To recap, we chose Docker because we had separate dev environments and we wanted consistency in our workflow. We had a Dev server with PHP 5.X and MySQL 5.X. We wanted to make sure every developer had the same versions of PHP, APACHE, MySQL, and that the MySQL databases had the same root username/password. Since we were migrating the database using the WP Migrate DB, paths and hosts should be the same as well. Our solution does the following:
- Work with existing Wordpress directory
- No file permission issues so that we can upload plugins and images
- Automate the db syncing process as much as possible. Drop a SQL file into a folder and when you create the docker MySQL database, it will already be populated with that data.
- Needs phpMyAdmin because MySQL is easier with some sort of GUI.
Let’s get started!
Create a docker-compose.yml file in the root folder as such:
apache: build: ./resources/apache # Inside resources/apache, there is a Dockerfile ports: - "8080:80" # Map port 8080 to port 80 on Apache links: - mysql # Link MySQL volumes: - ./wordpress:/var/www/html # Our wordpress folder will be mounted as /var/www/html mysql: build: ./resources/mysql # Inside resources/mysql, there is a Dockerfile volumes: - ./resources/mysql:/docker-entrypoint-initdb.d # Mount resources/mysql into docker-entrypoint-init.d. Any SQL files inside of resources/mysql will be imported into Docker MySQL automatically environment: MYSQL_DATABASE: wordpress # Database wordpress MYSQL_ROOT_PASSWORD: root # Database password root phpmyadmin: image: corbinu/docker-phpmyadmin # phpMyAdmin image ports: - "8081:80" # Map port 8081 to port 80 links: - mysql # Link MySQL environment: MYSQL_USERNAME: root # MySQL username is root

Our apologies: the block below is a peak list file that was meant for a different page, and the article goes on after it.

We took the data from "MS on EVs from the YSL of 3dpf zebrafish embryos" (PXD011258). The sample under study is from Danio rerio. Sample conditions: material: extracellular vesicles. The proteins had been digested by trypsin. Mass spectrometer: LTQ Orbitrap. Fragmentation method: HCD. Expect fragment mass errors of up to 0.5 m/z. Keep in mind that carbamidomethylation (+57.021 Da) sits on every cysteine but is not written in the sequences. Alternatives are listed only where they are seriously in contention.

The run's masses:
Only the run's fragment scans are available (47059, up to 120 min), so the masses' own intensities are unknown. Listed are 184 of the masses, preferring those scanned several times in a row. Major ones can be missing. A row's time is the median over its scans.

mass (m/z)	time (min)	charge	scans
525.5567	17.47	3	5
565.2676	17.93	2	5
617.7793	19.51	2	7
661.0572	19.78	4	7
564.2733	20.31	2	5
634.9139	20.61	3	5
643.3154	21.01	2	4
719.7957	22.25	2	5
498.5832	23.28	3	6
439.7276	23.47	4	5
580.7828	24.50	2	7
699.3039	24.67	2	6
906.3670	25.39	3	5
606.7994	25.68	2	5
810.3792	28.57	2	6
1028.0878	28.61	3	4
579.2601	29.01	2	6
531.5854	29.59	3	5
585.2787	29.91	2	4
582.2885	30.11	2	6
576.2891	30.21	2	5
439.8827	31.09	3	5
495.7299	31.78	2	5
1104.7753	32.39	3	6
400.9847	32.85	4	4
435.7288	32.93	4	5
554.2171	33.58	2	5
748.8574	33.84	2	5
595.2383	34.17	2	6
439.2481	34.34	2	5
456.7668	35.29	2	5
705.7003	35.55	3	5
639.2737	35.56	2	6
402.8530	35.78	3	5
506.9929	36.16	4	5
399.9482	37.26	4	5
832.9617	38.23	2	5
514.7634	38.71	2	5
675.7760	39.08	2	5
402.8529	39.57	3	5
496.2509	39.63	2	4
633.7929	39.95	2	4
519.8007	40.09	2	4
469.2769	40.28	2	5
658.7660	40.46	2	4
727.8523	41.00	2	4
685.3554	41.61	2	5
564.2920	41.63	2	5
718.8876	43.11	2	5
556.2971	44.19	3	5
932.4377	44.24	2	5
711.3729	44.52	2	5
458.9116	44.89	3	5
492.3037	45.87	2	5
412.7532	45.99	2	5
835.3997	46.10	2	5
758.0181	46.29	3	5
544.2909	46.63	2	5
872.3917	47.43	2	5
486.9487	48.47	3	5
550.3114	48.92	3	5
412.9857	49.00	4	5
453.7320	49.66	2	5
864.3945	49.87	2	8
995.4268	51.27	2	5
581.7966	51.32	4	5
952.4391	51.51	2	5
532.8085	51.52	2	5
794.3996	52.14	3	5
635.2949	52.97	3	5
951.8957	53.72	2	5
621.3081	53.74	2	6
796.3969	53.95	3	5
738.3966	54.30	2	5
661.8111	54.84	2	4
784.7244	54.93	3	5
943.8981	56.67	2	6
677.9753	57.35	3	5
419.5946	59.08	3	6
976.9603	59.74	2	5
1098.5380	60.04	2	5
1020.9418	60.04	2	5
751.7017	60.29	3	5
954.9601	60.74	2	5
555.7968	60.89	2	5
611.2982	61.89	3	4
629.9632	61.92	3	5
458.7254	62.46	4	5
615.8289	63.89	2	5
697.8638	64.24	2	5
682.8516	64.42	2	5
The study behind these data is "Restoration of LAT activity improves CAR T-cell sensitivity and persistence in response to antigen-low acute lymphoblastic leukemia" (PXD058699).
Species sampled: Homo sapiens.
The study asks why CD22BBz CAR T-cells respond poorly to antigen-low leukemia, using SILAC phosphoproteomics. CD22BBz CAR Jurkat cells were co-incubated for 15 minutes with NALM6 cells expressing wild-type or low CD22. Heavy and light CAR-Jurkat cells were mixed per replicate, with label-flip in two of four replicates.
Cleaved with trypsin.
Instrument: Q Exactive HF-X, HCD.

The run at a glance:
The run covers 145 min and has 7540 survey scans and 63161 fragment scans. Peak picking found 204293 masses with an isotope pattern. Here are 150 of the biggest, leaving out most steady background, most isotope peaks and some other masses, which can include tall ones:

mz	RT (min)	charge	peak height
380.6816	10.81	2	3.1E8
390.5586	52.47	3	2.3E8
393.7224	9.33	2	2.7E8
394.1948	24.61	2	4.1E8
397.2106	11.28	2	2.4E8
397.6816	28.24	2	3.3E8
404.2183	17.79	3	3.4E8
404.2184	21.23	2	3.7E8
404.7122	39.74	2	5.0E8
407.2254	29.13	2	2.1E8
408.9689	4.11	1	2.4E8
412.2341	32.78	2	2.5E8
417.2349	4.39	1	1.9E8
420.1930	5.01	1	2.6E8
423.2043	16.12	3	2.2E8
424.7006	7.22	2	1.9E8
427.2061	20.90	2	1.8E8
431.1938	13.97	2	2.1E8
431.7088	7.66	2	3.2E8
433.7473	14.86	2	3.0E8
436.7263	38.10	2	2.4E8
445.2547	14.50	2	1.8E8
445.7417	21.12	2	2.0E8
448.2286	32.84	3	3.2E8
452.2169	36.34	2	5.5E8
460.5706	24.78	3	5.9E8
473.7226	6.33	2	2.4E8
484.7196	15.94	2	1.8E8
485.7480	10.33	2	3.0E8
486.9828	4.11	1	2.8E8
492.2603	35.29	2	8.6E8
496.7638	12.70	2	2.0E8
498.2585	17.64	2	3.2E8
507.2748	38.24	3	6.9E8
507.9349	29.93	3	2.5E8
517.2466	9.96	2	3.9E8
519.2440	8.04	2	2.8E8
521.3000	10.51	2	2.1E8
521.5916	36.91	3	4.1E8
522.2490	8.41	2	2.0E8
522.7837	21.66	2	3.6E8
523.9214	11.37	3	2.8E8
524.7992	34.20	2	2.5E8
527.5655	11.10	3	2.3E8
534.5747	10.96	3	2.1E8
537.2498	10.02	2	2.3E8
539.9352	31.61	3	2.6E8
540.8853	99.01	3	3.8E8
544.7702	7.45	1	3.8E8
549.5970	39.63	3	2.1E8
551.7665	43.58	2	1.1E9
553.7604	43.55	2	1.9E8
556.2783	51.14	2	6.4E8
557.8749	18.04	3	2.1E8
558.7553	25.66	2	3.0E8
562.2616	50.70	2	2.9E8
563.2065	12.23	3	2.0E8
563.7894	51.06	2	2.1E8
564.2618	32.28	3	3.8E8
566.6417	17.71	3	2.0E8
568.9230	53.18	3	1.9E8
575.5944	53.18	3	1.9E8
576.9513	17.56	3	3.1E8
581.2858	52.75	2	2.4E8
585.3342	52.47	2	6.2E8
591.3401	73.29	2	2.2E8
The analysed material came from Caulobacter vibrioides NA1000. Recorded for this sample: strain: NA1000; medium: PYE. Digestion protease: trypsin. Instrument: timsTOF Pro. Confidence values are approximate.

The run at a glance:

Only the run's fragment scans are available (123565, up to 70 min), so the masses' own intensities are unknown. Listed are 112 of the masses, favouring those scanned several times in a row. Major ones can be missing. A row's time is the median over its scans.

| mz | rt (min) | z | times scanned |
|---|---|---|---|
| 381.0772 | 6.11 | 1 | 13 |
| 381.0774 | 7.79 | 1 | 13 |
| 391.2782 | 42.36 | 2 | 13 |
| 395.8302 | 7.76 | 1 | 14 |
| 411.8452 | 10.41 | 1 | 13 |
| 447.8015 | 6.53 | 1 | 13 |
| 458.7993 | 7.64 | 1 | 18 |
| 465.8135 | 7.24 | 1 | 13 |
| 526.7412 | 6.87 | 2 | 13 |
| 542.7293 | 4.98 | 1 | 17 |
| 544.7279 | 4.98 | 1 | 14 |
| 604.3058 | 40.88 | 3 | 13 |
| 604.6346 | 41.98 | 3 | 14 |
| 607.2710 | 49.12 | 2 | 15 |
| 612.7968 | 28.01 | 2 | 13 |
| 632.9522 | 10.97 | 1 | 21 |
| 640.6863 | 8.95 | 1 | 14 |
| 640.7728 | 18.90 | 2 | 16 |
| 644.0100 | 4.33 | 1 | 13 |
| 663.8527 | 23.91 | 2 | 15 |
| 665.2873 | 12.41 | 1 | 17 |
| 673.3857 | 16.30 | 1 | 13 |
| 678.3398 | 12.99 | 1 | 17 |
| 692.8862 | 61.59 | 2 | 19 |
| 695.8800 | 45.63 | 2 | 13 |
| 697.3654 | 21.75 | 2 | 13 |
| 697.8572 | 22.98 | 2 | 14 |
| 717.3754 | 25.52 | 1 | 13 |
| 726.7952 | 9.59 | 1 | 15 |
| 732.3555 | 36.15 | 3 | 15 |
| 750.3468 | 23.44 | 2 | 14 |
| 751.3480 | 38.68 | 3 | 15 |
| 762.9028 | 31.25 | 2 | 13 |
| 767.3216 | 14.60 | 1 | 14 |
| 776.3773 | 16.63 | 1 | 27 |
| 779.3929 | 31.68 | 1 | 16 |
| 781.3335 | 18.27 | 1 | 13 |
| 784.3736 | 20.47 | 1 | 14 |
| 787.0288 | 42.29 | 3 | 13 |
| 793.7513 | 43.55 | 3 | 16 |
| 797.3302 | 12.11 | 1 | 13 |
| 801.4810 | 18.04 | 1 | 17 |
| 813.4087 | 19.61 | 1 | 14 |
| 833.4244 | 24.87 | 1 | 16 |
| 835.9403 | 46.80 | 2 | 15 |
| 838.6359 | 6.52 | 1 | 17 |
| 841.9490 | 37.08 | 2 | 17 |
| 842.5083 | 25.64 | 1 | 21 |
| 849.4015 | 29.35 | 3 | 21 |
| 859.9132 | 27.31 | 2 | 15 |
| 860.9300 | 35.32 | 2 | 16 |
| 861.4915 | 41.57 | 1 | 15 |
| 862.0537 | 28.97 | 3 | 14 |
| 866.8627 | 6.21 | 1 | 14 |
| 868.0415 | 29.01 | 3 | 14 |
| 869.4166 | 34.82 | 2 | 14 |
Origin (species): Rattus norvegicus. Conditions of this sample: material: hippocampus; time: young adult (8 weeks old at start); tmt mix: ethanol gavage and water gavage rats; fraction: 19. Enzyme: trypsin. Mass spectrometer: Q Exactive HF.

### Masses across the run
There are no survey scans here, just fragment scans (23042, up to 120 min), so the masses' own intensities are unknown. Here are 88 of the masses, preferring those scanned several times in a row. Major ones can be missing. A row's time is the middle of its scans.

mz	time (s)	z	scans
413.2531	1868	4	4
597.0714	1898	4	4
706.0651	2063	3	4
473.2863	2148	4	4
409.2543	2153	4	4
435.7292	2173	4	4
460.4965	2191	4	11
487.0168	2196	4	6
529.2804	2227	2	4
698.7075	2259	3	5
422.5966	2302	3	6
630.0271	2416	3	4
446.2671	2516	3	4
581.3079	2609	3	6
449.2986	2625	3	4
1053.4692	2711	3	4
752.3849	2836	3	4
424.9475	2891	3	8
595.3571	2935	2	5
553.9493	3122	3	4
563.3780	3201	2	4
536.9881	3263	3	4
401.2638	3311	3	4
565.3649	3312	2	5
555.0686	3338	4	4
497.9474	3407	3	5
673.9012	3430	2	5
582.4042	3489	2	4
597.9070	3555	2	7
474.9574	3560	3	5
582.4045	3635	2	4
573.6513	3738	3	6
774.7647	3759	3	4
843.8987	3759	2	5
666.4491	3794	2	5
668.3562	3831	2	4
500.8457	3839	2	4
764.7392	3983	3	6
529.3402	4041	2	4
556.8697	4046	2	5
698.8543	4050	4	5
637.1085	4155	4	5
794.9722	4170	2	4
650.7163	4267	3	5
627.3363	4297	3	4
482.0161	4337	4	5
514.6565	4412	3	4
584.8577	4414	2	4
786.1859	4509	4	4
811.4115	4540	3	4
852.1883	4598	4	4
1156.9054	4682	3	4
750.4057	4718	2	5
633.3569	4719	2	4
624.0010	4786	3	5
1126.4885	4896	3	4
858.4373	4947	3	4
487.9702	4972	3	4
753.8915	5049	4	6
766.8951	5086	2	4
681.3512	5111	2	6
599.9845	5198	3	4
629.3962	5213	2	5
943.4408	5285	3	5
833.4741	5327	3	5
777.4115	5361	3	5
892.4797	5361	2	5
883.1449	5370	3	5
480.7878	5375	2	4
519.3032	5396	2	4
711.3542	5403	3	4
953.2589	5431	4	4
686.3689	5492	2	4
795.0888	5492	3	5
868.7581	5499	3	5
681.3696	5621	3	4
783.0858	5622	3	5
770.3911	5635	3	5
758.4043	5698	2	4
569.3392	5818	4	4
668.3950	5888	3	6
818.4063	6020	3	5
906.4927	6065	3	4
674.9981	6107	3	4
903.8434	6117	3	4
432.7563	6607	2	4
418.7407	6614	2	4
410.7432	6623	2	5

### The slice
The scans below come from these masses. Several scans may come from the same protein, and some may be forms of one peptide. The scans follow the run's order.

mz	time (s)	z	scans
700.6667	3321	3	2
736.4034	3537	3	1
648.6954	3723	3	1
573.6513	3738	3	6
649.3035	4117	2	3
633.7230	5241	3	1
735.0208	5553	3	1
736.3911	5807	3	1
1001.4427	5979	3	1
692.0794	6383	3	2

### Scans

Create resources/apache and resources/mysql. Inside resources/apache, add a Dockerfile: